Quite a few signs are pointing now to the eventual launch of an Apple (AAPL) - Get Report  augmented reality headset.

On Wednesday, well-connected Apple analyst Ming-Chi Kuo once more reported that Apple is working on an AR headset. This time, Kuo forecast that the headset will be unveiled in the first half of 2020, and that it will partner with unnamed "third-party brands." In line with some other reports, Kuo states Apple's headset will rely on a paired iPhone for processing power and wireless connectivity.

The part about third-party brands could be a reference to eyewear makers such as Luxottica, given how other AR headset developers have also teamed with them.

Kuo also reported that Apple plans to launch a successor to the 4-inch iPhone SE in Q1 2020 (it might have a 4.7-inch display), along with new iPad Pros whose rear camera systems feature 3D time-of-flight sensors that could enable new augmented reality experiences (Apple's 2020 iPhones are also expected to have this feature). A MacBook with a revamped keyboard is expected in Q2 2020.

Kuo's report comes not long after code spotted in iOS 13 and the latest version of Apple's Xcode's developer toolset suggested one or more AR headsets are in development. Among other things, the code indicates Apple is working on a solution (referred to as StarBoard) for using an iPhone to power an AR headset's display, and is testing headsets codenamed Luck, Franc and Garta that have fields of view (FOVs) ranging from 58 to 68 degrees.

Bloomberg and CNET have also reported over the last two years that Apple is working on an AR headset. Bloomberg indicated the headset would rely on an operating system known as rOS (short for reality operating system).

Apple, meanwhile, has made a string of acquisitions in recent years that could assist with an AR headset project. Notable ones include the purchases of Akonia Holographics, a smart glasses lens maker and SensoMotoric Instruments (SMI), an eye-tracking technology developer.

Though AR (like virtual reality) is still in its infancy, it's not hard to see how lightweight consumer AR headsets that can be worn outdoors could take off in time. Potential use cases include everything from delivering important notifications (e-mails, text messages, etc.), to surfacing useful information/content related to a user's physical environment, to gaming and live-streaming.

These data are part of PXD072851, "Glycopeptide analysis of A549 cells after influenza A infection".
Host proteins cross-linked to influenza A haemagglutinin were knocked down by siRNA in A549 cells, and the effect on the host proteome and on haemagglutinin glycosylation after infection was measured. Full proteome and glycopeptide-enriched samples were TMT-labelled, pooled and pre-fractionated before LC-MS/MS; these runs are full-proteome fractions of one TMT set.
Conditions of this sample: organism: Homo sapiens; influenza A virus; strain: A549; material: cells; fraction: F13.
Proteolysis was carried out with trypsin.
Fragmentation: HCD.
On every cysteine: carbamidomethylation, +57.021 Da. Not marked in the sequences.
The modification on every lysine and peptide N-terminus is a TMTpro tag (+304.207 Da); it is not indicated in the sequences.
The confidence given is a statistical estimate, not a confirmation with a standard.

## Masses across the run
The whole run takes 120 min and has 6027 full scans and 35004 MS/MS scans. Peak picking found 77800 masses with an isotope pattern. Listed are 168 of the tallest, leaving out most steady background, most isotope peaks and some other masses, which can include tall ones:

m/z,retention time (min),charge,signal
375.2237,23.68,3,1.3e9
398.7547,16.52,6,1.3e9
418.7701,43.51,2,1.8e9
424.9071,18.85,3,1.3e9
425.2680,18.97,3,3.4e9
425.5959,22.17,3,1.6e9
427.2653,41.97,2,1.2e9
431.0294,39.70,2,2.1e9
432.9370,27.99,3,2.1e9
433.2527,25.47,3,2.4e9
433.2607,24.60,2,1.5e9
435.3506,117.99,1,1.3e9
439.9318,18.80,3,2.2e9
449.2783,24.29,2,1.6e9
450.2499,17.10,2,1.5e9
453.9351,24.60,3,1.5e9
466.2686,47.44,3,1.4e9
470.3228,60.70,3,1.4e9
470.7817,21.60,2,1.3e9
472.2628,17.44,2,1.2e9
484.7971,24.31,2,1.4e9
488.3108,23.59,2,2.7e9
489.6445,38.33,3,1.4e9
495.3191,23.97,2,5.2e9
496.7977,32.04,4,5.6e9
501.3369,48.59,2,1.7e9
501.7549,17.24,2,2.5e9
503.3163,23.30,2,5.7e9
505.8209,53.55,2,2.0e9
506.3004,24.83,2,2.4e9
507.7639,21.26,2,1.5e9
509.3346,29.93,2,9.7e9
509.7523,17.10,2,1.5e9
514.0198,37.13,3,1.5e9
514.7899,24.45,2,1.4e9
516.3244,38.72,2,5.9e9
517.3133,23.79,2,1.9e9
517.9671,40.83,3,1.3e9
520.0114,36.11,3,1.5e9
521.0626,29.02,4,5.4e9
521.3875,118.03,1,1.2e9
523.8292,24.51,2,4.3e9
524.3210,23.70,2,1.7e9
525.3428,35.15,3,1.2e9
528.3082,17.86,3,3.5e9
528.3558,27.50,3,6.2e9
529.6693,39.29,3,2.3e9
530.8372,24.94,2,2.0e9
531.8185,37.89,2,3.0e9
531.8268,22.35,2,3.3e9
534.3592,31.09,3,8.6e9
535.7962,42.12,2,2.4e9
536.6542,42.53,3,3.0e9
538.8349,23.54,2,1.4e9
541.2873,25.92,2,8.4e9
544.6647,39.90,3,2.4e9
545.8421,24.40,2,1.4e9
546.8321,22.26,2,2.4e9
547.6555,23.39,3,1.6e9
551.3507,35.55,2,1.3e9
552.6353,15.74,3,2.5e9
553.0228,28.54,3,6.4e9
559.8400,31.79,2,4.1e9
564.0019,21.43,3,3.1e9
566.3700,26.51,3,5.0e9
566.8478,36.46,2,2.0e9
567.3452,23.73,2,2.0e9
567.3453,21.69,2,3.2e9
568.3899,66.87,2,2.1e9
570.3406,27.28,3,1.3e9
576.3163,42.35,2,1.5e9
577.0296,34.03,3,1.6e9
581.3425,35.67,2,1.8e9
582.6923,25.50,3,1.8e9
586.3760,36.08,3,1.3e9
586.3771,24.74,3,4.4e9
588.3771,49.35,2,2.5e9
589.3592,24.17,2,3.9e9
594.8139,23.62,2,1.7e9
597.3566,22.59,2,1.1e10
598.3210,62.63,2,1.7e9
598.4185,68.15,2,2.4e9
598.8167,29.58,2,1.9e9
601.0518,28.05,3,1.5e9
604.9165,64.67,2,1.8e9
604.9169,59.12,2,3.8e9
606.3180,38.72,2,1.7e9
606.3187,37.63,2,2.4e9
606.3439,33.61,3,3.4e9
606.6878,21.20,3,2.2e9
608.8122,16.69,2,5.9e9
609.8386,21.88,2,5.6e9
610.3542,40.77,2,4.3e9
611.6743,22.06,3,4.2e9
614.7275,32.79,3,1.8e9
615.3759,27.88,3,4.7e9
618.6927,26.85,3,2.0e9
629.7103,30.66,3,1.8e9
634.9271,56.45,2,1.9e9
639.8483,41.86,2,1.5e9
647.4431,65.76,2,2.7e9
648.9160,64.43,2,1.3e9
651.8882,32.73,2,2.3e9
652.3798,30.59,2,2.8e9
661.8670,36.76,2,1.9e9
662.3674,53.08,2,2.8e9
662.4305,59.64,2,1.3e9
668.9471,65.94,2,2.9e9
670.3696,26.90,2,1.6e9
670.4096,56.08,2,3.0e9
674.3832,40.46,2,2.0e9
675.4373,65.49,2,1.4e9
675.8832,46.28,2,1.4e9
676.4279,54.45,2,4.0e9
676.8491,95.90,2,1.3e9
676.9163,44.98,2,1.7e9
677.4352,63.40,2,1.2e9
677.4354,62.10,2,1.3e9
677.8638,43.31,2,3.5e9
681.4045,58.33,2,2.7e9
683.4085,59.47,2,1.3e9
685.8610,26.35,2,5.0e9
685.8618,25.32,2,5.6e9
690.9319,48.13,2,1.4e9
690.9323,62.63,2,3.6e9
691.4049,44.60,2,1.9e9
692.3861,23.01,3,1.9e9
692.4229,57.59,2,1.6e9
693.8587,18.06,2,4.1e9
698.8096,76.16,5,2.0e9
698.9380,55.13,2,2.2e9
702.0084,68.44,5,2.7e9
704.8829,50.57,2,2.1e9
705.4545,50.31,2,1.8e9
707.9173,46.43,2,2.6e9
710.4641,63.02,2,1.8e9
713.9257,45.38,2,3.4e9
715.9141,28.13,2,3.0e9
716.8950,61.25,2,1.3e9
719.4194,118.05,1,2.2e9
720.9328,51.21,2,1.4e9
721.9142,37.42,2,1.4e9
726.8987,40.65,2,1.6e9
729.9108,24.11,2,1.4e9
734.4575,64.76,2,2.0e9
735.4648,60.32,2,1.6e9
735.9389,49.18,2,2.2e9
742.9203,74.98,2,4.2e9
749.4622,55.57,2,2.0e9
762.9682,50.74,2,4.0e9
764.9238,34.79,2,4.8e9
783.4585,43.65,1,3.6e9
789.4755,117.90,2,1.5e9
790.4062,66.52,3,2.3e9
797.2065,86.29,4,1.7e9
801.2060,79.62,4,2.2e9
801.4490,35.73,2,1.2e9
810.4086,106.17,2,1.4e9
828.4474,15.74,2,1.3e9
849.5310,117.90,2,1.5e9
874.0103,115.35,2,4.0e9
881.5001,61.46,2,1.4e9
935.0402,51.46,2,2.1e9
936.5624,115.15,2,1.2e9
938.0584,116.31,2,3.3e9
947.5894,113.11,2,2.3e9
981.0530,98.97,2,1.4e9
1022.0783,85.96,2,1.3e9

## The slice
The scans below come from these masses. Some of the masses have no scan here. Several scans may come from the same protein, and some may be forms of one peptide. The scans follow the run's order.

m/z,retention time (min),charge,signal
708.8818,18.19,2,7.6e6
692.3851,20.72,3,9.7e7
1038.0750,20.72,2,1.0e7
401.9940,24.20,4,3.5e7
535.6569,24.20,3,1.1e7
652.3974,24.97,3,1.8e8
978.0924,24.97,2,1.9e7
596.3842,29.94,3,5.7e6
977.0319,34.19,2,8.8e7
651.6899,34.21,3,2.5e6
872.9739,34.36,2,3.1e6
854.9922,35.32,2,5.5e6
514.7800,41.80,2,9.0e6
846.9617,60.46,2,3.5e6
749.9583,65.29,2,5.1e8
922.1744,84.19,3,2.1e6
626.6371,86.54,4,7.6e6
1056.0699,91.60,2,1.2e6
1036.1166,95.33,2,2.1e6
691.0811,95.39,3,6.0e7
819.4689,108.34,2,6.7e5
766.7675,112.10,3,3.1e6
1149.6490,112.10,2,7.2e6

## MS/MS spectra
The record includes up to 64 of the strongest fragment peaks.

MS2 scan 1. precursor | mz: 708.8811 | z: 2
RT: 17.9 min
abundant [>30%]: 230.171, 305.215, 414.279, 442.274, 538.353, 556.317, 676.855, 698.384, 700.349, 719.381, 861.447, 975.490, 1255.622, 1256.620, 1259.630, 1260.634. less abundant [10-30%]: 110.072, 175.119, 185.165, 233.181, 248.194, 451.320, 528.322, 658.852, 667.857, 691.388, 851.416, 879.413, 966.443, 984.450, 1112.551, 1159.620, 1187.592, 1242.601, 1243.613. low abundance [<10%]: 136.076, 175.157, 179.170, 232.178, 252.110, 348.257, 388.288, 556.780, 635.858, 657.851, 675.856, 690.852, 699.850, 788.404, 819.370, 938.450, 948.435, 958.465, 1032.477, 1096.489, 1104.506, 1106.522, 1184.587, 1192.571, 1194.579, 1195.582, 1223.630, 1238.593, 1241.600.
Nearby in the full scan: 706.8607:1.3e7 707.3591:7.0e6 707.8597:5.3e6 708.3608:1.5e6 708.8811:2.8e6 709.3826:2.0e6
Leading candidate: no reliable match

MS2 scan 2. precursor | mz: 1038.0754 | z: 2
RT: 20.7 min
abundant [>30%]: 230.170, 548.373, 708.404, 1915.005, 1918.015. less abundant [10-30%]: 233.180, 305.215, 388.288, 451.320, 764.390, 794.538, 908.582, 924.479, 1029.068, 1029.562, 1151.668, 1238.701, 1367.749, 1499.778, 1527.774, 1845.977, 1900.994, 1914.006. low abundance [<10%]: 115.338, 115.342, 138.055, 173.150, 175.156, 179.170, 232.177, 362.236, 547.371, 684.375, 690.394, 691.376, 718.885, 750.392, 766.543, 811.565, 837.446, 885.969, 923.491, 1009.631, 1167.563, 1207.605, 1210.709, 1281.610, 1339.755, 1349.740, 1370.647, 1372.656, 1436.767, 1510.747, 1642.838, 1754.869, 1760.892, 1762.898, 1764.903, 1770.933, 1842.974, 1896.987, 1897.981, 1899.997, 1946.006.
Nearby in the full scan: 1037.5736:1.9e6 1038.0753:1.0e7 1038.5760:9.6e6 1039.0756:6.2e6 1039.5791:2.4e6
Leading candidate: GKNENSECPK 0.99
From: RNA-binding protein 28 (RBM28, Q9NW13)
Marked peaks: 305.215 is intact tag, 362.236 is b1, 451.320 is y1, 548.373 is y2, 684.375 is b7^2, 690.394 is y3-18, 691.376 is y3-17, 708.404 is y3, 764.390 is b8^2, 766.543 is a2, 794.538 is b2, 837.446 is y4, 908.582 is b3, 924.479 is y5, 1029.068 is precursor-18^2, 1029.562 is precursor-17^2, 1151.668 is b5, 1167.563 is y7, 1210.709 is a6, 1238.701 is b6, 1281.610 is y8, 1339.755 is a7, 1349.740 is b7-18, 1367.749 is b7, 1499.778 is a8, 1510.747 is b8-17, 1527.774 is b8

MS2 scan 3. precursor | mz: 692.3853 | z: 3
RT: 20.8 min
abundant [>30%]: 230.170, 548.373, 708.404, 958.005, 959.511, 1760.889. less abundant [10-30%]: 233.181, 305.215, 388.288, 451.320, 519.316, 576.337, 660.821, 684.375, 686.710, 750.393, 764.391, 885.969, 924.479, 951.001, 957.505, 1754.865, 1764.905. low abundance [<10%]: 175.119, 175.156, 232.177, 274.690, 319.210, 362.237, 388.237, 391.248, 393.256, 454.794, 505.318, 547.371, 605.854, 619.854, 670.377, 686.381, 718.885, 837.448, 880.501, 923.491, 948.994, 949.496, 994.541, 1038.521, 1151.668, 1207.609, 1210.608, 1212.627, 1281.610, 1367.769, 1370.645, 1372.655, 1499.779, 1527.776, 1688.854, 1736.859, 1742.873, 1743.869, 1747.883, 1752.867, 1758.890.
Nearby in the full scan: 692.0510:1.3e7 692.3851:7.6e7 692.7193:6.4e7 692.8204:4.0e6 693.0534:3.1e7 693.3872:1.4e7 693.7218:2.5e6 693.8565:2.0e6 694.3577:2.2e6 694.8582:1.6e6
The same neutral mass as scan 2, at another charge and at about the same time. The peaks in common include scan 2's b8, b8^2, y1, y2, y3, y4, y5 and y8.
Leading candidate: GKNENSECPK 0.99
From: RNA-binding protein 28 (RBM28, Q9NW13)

In addition, though some of the early hype about 5G is overdone (at least when it comes to its impact on smartphone user experiences), 5G could meaningfully improve AR user experiences, since the lower latency of 5G networks will allow information and content to be surfaced more quickly.

As I've mentioned before, Apple has some valuable strengths it can bring to the table if and when it launches a consumer AR headset. Chief among them: Its chip and hardware engineering capabilities; the AR developer ecosystem it has been building via its ARKit platform for iPhones and iPads; and its full control over the smartphone hardware and software that an AR headset will be paired with. This hardware/software control, it's worth noting, has contributed to the success of the Apple Watch and AirPods.

Alphabet/Google (GOOGL) - Get Report , which refreshed its enterprise-focused Google Glass headset earlier this year, has a somewhat different set of strengths in this battle. While Google (its Pixel phones excepted) doesn't have hardware control at the smartphone level, it does have Google Android, its ARCore platform for Android developers and a slew of very popular apps and services (Google Assistant, Google Maps, Gmail, Google Photos, YouTube, etc.) that it could integrate with a consumer AR headset platform. Ultimately, Apple and Google's mobile OS dominance arguably puts the two companies in the driver's seat as consumer AR evolves.

It could take some time for consumer AR headsets to go mainstream, however. A mass-market headset will need to address lingering technical challenges related to issues such as display quality (previously mentioned by Tim Cook), battery life, weight and heat dissipation, as well as to have a robust software/services platform underpinning it and be supported by a strong developer ecosystem. Chances are that these issues won't be collectively addressed overnight.

However, this still looks like a market with considerable long-term potential. And from the looks of things, we might not have to wait too long for Apple to show off its first offering for it.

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